The ad is for a Limited Edition Chrysler 300c, which features the “hardcore style of John Varvatos.”
It is littered with punk rock signifiers, starting with the location where the car is delivered, 315 Bowery, the former location of punk’s Mecca, CBGB. It now houses a John Varvatos store (which caused a huge debate over whether Varvatos was disrespecting or preserving the legendary, but already shuttered “Home of Underground Rock”).
And right there, standing next to Varvatos is Iggy Pop. An unidentified Iggy Pop. Is Iggy really now so well known that he no longer requires identification? Or is this supposed to make aging punks feel cool? Part of the in crowd that recognizes punk rock’s forefather, part of the in crowd that will buy one of the 2,000 cars in this limited edition?
Punk rock as marketing tool has come a long way from the 1992 ad campaign for the Subaru Impreza ad in which Jeremy Davies declared, “This car is like punk rock”:
Kind of campy fun now, but it caused serious cognitive dissonance then. Coming just one year after the year punk broke, it was still too punk for mainstream buyers, while alienating punks by reminding them just how much “real punk” had been commodified. In other words, the same problem as the then-recent “This Isn’t Your Father’s Oldsmobile” ad campaign that alienated the company’s loyal older buyers without enticing new, younger ones.
Just a few years later, Nike used real punk rock (well, proto-punk rock) in its 1996 Olympics ad campaign, Iggy & the Stooges’ “Search and Destroy”:
Still a bit shocking, but it fit well with Nike’s edgy image and an ad that focused on athletes pushing their limits. Sure, it might have alienated some punks, but they wore Chucks anyway. Of course, Nike had the last laugh when it bought the Converse brand in 2003, which you can now buy from the John Varvatos Store.
A major shift came in 2001, though, when the Royal Caribbean Cruise line introduced a long-running ad campaign using Iggy’s “Lust for Life” as its soundtrack. Instead of selling rebellion, Iggy’s music was now being used to sell wholesome fun.
It took a year for the backlash to begin, when Nat Ives noted the irony of using “a rousing ode to drug life from a punk firebrand who has acknowledged his own copious substance abuse” in an ad campaign for family cruises. The backlash grew steadily until 2005, when Slate readers voted it the “Worst Ad Song Ever,” with one reader wryly noting, “Nothing says maritime comfort like a song about shooting up junk.” But how could anyone who already knew the song not appreciate the irony of its use? It was one huge Situationist Détournement even Malcolm McLaren had to have envied. But Royal Caribbean was not targeting these hipper than thou pundits and continued to use their “theme” for at least seven years.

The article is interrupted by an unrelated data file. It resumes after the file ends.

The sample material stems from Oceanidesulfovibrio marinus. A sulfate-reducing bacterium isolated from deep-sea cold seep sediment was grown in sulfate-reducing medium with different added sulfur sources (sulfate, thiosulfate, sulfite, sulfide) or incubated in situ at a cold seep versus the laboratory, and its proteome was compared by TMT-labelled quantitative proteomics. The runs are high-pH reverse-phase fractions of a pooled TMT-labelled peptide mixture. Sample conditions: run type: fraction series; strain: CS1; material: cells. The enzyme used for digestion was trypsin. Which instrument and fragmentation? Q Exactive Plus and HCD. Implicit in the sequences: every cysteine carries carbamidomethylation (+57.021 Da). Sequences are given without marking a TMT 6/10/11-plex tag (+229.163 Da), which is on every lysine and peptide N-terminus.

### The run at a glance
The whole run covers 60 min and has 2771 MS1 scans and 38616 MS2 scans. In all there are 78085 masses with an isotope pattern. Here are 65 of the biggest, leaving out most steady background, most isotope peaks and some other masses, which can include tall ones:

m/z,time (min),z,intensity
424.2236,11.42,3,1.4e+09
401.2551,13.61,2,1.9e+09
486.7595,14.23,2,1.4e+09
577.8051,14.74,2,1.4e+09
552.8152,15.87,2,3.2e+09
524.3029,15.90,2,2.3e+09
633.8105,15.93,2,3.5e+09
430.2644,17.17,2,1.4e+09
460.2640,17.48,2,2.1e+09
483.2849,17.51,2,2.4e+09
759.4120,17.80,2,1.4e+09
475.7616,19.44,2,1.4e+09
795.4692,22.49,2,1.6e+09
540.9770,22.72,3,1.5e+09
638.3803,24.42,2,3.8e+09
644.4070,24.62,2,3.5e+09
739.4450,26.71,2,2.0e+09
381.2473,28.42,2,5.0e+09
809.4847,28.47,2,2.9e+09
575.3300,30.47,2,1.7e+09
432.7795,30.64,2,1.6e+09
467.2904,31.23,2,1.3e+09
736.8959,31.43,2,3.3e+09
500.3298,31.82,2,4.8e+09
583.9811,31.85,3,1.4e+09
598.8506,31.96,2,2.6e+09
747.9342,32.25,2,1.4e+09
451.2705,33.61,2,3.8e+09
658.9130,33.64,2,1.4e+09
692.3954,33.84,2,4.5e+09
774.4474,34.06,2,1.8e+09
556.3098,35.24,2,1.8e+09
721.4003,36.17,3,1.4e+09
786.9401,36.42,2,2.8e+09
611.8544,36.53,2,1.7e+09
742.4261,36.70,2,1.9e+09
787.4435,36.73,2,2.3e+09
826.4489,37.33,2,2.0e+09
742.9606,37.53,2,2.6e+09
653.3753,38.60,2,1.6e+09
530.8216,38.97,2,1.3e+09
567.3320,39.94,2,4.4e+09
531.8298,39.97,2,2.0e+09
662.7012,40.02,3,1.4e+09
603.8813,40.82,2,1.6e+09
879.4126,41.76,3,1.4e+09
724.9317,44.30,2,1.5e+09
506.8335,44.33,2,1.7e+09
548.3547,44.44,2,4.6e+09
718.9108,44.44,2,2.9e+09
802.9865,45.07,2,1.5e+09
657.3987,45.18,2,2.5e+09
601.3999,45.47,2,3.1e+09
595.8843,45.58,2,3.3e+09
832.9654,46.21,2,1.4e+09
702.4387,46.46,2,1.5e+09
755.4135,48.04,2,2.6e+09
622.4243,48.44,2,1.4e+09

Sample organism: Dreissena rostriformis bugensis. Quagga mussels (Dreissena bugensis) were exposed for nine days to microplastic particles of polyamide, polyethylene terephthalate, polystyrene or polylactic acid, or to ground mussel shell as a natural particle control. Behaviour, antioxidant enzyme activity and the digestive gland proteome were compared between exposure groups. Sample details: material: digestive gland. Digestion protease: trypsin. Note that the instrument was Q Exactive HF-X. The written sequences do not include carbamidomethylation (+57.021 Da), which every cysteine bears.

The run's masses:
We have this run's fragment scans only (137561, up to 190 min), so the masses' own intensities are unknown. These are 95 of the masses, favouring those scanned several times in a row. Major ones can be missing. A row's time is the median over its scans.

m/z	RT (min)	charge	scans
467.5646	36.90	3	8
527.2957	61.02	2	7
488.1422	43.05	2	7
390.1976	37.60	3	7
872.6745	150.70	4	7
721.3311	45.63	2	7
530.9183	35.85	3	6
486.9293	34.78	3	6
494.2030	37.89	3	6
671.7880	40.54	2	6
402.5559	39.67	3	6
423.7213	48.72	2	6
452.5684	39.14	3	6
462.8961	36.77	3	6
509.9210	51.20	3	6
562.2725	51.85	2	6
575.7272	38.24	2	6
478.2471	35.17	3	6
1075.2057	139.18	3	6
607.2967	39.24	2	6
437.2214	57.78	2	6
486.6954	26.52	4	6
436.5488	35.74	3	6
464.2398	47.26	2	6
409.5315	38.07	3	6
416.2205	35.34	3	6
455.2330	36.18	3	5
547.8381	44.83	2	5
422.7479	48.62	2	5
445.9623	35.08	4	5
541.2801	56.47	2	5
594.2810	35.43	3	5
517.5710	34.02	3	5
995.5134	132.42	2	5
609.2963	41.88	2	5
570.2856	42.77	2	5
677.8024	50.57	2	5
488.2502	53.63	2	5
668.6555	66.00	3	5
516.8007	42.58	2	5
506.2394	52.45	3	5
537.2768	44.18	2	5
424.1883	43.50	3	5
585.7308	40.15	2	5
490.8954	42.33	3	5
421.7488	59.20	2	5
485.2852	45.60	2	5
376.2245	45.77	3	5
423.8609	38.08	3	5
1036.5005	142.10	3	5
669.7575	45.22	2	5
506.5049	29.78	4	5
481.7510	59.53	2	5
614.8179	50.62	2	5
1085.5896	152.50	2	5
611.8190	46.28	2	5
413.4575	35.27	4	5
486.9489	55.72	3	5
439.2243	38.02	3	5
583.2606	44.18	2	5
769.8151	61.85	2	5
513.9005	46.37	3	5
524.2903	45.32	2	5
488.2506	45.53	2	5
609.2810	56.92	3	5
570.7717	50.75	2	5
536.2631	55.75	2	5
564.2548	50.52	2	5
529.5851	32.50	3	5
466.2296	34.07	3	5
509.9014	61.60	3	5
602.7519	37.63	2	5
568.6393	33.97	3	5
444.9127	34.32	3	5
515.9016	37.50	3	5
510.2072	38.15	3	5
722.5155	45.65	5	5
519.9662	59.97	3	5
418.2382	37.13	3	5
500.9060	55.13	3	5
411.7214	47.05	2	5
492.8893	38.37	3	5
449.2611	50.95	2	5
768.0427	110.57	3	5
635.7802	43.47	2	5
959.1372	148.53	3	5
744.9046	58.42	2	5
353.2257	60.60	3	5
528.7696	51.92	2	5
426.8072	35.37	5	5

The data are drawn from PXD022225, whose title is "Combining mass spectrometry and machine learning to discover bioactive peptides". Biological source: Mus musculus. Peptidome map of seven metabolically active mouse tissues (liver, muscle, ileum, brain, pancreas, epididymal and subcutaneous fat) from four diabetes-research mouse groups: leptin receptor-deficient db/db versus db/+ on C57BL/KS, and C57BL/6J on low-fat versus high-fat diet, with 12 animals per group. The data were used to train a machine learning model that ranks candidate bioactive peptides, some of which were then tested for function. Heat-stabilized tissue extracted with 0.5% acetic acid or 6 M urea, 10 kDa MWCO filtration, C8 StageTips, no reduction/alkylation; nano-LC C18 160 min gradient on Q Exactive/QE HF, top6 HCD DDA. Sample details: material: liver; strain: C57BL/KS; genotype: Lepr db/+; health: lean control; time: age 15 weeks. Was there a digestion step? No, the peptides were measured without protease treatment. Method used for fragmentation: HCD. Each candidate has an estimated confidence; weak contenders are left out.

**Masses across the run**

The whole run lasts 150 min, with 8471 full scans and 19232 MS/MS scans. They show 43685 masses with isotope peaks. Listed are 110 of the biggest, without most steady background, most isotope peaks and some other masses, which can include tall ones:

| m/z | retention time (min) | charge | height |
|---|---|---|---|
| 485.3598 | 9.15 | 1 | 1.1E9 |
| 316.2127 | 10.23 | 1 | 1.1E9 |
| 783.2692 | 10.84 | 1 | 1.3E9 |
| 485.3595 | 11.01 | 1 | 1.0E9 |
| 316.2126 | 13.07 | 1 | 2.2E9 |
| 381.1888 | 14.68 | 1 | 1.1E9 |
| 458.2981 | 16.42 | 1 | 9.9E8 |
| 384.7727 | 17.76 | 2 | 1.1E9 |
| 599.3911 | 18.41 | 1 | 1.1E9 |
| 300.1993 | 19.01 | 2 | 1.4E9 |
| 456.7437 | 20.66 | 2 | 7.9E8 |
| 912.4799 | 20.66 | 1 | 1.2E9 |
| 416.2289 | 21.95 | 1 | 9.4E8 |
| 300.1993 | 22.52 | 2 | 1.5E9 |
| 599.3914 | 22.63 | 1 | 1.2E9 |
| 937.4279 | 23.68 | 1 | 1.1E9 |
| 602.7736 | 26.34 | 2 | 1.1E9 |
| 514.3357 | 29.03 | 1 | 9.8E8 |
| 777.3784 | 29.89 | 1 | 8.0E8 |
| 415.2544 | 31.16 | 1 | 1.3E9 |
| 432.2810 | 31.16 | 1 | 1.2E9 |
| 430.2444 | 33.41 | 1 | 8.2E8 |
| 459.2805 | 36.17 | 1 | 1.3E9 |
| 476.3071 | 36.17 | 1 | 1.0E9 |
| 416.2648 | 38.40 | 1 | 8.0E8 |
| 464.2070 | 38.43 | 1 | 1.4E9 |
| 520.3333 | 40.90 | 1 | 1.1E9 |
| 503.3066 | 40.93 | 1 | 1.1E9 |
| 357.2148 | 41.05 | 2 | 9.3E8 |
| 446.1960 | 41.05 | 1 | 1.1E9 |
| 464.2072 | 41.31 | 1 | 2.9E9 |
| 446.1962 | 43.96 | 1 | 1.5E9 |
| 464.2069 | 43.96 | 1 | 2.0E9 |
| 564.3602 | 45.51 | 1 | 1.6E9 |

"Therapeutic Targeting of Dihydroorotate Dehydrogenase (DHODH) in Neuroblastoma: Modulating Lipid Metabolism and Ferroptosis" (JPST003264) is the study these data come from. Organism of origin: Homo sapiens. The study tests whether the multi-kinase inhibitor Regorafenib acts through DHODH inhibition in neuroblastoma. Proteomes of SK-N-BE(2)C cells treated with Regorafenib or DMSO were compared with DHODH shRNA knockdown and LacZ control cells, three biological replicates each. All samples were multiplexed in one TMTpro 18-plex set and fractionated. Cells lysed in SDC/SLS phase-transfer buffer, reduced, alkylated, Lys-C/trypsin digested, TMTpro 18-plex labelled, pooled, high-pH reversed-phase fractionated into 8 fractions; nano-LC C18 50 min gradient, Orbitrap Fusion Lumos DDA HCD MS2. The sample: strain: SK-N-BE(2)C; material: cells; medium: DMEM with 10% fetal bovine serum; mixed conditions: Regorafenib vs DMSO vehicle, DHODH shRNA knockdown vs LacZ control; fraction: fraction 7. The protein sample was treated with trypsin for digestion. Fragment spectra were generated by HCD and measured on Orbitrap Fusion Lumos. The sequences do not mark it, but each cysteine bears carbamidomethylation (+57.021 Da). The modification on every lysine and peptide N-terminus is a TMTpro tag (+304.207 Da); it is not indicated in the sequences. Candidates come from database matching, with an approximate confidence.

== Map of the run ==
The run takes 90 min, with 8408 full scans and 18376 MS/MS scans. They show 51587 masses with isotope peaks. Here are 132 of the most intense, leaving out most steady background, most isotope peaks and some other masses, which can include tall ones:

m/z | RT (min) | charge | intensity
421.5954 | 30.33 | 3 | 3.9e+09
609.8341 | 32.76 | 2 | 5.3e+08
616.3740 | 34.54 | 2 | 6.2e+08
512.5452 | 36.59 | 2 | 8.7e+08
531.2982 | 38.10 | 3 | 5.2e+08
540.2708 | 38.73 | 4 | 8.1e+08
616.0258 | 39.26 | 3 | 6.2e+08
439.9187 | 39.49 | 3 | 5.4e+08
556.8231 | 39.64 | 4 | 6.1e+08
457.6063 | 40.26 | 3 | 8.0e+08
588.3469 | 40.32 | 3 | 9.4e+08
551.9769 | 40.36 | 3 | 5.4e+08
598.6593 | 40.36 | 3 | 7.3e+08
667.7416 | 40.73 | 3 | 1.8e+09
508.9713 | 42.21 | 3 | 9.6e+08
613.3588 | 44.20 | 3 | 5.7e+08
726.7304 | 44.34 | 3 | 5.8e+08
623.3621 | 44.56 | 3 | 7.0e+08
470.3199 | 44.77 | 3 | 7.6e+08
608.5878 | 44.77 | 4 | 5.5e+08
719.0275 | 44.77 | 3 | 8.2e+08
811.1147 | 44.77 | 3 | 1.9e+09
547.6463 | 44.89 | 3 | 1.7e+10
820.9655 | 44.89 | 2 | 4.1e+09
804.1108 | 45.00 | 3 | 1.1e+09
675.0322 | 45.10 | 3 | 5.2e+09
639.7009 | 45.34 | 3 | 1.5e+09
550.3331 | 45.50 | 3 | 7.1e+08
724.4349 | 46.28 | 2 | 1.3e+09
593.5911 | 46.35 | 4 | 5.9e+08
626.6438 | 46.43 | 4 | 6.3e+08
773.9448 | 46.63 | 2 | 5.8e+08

It also brought Iggy a whole new audience. Sure, he was a cult hero, but he had never had a top 40 hit and was seldom played on the radio. So this represented major airplay for him, dramatically raising his own brand awareness along with the cruise line’s. He wasn’t selling out, but cashing in. He explained:
That song started picking up steam about 10 years ago, started cropping up here and there. And then the Royal Caribbean thing turned out to be the biggest use. . . . But I actually enjoyed Royal Caribbean’s usage. And to me, it’s just great that it’s out there in any form for someone to hear.”
And in 2006, Iggy placed a second song into heavy ad rotation, the Teddybears’ “I’m a Punk Rocker,” with Iggy repeating the title over the band’s motorik beat:
“Punk rock” had now been totally turned on its head. The movement that had long (not always convincingly) heralded its independence was now selling Cadillacs, the ultimate symbol of conspicuous consumption and making it in corporate America.
So perhaps what is strange about the Chrysler ad is not that it features Iggy, or even that he is not identified, but that the ad does not use his music. Instead, it features a rising new band, the Chromatics, using a song of theirs fresh off the Drive soundtrack, “Tick of the Clock” (not quite so fresh, really, but their self-release several years earlier had not received nearly as much attention), saying this is not just your father’s punk rock, it’s also something trendy and new. And if you buy it, you just might still be trendy, too.
Punk has come a long way. From CBGB to, well, John Varvatos.